5 Mistakes We All Make as Filmmakers (That We Can Easily Avoid)

We all make mistakes as creatives, but here's how to avoid making some of the more common ones.

Filmmaking is like diffusing a bomb. You're there holding a wad of wires in your paw, sweating bullets. Time is ticking away as you agonize over critical decisions: do you cut the red wire or the green wire, hire that actor or this one, invest in some cine glass or invest in top-notch lighting? One wrong move and *boom*, your production is toast.

Okay, maybe I'm being a little melodramatic (it is Valentine's Day after all), but it's true. There are so many mistakes that we can make that can mess up our film projects and despite our level of experience, we tend to make them—repeatedly—even when we know better. So, what are they? What are some of the most common, yet most damaging mistakes we can make as filmmakers? Here's a video by Creative North that shares a handful of them.

Waiting for Luck

We've all heard the axiom, "It's not what you know, it's who you know." While this is kind of true and kind of depressing, it's also kind of—untrue. I mean, yeah, you can't just stroll onto the lot of one of the Big 5 studios and be given a job, but just accepting this adage like it's the one divine truth of filmmaking is not only shortsighted, it's deadly—to your creative spirit, I mean. If you're sitting there waiting for people to make important connections with and waiting to meet VIPs so they can take your career to the next level, you're not only gambling with your future against really shitty odds but you're not taking the lead in your own destiny. If there is no way, make a way.

Not Finding a Strong Story

Story is everything and we all know that story is everything but so many of us disregard that and make films that, you can tell, have had very little thought put into storytelling. Okay, sometimes it's not our fault. We know it's important but we don't really know what we're doing, so we write some crappy, derivative monstrosity and hope to glorp that audiences will dig it. 

How do you change that? Well, I'd say:

  • Let go of your ego: If your response to other people not liking your story is that "they don't get it," you should probably check your ego.
  • Be open to criticism: Find people that you trust to tell you the cold, honest truth and let them tear your script to shreds with constructive criticism.
  • Write: Practice makes perfect. Don't stop just because you wrote a baker's dozen of bad scripts.

Not Spending Time on Research

Now, there are "bad scripts" and there are "bad scripts written in total ignorance." This is why it's important to do your research. If you're writing about something you know nothing about, like medical protocols or astrophysics, learn about it, become an expert, and then sit down and write. Your research may take months or years but I promise you it's worth it.

Settling for Bad Filmmaking

Simple filmmaking errors, like poor focus, bad composition, and noisy audio, are going to absolutely kill your production value and label you an amateur. Don't settle for subpar. Be a perfectionist. Take the time to learn the craft. This doesn't mean that you'll never make any mistakes, it just means that you'll be able to recognize them when you do make them, learn from them, and avoid making them next time.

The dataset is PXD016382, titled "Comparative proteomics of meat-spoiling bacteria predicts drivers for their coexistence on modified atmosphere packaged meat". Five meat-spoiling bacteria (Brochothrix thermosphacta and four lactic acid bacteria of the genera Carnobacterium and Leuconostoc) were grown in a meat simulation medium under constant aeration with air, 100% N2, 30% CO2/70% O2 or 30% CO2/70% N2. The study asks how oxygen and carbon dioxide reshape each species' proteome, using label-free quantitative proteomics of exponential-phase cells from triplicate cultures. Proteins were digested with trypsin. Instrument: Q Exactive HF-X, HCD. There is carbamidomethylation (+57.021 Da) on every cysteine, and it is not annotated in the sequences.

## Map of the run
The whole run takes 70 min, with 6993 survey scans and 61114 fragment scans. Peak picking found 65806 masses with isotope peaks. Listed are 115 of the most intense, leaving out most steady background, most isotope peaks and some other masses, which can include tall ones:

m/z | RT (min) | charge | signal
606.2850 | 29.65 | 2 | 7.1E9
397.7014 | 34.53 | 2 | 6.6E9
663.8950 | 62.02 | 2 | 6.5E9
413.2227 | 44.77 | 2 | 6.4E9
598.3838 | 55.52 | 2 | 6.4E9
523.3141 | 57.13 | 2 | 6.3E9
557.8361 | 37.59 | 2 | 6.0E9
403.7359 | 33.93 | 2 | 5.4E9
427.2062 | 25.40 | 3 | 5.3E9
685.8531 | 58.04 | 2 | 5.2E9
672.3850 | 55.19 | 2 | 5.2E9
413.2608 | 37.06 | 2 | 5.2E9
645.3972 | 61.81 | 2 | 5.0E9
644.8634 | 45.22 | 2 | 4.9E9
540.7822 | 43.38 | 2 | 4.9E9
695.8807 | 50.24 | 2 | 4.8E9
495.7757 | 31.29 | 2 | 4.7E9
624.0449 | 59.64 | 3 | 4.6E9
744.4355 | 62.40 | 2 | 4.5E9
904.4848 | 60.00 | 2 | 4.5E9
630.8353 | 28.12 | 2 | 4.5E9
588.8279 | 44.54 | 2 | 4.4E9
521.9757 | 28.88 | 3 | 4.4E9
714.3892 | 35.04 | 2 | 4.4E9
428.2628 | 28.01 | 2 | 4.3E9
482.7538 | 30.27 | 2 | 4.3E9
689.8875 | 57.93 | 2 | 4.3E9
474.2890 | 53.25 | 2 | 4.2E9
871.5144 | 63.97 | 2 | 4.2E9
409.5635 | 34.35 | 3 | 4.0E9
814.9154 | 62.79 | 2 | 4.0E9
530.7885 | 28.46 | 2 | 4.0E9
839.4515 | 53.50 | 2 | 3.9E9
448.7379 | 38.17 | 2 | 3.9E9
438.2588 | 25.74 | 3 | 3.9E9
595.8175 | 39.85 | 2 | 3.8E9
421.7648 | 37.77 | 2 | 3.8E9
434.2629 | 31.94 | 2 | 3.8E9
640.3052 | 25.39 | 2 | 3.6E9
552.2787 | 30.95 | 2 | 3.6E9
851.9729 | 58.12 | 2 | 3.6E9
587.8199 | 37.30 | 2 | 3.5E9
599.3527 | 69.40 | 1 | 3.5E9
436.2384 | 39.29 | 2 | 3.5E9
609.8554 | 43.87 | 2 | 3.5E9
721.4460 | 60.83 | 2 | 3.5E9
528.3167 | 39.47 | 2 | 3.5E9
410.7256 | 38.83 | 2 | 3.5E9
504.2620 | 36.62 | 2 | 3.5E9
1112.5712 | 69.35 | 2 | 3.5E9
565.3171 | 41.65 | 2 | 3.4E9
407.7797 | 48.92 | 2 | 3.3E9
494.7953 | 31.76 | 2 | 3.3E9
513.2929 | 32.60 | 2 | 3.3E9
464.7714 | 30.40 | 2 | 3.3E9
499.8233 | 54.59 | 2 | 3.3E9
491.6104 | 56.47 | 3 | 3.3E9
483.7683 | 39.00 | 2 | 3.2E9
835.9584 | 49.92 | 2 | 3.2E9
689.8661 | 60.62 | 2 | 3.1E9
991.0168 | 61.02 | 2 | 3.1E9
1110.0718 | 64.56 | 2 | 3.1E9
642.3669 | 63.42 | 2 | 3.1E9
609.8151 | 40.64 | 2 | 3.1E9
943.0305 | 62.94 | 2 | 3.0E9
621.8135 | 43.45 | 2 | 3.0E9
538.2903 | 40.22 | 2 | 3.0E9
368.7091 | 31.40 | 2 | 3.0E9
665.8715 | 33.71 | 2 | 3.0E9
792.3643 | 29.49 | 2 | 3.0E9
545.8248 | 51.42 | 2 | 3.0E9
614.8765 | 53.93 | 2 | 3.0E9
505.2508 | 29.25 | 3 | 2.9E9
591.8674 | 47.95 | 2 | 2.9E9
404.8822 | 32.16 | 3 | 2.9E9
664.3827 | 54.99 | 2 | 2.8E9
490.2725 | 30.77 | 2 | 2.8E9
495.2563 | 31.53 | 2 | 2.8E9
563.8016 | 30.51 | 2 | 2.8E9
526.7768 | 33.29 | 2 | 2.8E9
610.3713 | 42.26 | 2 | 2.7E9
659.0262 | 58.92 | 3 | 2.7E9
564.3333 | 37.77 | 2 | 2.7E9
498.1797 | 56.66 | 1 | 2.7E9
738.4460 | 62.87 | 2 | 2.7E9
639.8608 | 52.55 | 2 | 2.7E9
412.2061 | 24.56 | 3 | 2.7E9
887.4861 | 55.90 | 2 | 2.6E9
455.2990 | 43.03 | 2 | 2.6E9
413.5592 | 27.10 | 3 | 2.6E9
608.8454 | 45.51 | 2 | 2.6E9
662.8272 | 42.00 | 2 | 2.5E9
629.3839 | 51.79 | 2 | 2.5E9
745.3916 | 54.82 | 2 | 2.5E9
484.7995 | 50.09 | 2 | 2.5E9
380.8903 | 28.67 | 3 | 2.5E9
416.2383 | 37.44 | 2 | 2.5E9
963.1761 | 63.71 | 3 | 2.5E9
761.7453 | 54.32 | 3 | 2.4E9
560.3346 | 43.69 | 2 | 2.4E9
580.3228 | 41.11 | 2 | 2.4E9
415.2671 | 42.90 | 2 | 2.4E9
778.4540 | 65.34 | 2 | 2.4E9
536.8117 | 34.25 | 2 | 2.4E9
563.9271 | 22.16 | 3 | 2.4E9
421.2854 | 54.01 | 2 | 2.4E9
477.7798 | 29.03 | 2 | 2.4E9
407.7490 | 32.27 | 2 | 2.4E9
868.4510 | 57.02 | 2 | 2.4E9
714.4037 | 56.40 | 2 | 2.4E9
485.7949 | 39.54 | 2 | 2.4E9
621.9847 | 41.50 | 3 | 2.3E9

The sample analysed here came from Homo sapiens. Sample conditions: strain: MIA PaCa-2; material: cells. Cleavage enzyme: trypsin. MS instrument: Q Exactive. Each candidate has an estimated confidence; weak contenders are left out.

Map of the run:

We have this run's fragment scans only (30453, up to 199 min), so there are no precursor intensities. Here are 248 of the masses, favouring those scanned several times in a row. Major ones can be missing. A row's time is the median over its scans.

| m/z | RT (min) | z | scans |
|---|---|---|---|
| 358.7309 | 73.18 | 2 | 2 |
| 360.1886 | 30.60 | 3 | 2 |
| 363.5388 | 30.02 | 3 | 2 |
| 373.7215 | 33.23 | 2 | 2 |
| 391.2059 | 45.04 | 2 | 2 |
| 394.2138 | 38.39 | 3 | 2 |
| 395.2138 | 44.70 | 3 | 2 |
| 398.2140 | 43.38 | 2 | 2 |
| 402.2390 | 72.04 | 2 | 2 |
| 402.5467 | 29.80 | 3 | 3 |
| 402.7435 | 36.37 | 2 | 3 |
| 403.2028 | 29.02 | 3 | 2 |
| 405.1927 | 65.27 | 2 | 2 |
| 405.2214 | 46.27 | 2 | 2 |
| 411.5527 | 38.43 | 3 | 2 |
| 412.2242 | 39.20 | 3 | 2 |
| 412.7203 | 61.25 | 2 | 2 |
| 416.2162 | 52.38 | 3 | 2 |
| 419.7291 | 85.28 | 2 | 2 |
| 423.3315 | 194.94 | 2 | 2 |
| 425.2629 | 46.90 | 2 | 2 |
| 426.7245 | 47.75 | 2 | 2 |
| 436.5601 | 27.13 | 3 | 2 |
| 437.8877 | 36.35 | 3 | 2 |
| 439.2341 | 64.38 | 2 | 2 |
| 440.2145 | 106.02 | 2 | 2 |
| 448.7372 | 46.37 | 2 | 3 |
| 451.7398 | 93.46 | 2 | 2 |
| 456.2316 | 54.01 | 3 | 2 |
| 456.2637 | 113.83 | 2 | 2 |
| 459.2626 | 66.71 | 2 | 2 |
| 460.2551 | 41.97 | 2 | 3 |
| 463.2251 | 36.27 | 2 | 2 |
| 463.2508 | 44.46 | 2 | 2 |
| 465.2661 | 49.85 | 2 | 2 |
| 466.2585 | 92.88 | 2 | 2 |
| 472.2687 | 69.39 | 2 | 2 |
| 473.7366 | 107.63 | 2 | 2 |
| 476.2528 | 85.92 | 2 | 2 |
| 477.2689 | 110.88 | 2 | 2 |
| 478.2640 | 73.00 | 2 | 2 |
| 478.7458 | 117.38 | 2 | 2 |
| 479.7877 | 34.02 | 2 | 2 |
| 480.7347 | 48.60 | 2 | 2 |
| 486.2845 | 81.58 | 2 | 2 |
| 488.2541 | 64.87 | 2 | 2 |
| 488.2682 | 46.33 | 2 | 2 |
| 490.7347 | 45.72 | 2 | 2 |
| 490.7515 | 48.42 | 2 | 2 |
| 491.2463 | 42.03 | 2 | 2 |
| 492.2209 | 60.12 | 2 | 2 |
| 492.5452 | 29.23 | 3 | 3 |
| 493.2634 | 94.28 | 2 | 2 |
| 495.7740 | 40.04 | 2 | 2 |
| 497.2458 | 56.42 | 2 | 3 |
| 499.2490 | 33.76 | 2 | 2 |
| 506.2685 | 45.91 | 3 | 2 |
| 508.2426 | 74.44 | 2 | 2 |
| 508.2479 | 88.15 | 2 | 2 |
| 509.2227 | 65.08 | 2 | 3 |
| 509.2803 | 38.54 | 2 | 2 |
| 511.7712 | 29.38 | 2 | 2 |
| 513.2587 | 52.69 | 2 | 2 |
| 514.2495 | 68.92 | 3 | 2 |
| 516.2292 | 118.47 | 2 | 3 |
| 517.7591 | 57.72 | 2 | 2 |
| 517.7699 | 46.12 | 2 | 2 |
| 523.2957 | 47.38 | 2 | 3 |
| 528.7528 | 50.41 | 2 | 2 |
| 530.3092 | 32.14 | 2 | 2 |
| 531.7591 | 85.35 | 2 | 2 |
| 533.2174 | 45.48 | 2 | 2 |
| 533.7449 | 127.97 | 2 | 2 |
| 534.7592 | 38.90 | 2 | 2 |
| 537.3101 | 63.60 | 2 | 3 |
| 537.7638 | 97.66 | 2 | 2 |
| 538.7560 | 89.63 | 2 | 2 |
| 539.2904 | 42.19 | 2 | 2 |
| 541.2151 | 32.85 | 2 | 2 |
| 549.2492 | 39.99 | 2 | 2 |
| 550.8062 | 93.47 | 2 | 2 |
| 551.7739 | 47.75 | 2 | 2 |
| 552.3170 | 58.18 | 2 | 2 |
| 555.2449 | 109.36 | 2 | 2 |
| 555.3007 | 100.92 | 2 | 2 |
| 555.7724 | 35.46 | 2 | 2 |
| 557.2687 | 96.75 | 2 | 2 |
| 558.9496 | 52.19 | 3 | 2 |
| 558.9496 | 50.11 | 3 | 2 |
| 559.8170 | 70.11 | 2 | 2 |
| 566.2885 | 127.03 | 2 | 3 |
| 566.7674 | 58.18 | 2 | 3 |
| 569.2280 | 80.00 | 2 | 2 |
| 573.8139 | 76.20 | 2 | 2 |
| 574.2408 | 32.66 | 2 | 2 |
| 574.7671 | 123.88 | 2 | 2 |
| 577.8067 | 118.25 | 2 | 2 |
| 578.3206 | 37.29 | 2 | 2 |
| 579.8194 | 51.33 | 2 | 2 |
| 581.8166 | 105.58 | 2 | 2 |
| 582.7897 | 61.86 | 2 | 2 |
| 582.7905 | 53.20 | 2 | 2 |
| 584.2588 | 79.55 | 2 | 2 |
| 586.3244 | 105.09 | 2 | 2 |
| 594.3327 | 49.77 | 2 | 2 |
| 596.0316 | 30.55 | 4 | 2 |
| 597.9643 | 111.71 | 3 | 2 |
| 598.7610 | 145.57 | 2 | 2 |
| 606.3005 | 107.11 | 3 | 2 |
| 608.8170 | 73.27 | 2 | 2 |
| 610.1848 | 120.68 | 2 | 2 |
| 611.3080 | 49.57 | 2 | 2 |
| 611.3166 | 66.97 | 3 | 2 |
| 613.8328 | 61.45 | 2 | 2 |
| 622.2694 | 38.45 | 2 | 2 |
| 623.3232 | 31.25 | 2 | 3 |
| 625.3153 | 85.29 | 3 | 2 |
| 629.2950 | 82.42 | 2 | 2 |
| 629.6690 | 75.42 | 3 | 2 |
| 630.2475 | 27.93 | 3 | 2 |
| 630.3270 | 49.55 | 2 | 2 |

Getting Stuck in the System

You don't have to do what every other filmmaker is doing. You don't have to enter your project into film festivals. You don't have to fund your film through the same avenues as everyone else. Find out what works for you and your film and then blaze your own trail, because while other paths are well-trodden, they're also heavily populated. The one you create may be narrow, unfamiliar, and scary, but you may be one of the few who are on it, adventurer!

What are some other common mistakes filmmakers make? Let us know down in the comments.     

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Your Comment


Another mistake is like the opposite of the 2nd and 4th advice: so afraid the story isn't good enough and so fearful of mistakes that you never make anything.

So number 6:
Remember your first drawing? Your first steps?
They were not perfect.
Allow yourself to learn the craft and don't be afraid to fail when you start your journey as filmmaker.

February 15, 2018 at 1:55AM, Edited February 15, 1:55AM

Director, DOP, Writer, Editor, Producer

Really liked your final statement.
I can't appreciate less the procedure of making something better through feedback and constant self-assessment. However, optimisation is a "necessary evil" because drawing a line on 'where and when' to stop is more of an experiential learning. So, one may end up extending long enough the production timeline of a decent project merely by sticking to amend the nitty-gritty aspects.
Undoubtedly, that act of "letting go" works beyond dialling-down an overly cautious nature and even puts momentum into "moving on" to better things.

February 28, 2018 at 1:34AM

Tanay Chaudhari
Film Appreciation, Reviewing, Screenwriting (in that order)

I think we can count even more, it depends from the level of filmmaker

February 19, 2018 at 3:06AM

Jeremy Brown
App Developer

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November 16, 2018 at 1:29AM, Edited November 16, 1:29AM


Filmmaking is a creative job, and it needs a significant commitment for the individual. Mistakes are quite common in this field. I completely agree with your explanation. Further, I suggest everyone follow this, thank you. Also, you can read this guide if you are looking for the perfect entertainment app https://tvtappro.app/.

November 23, 2018 at 10:51PM, Edited November 23, 10:51PM

You voted '-1'.

Good stuff. Emphasis on Story. Storyboard. Organize. Thanks!

October 26, 2019 at 8:47AM

3d Artist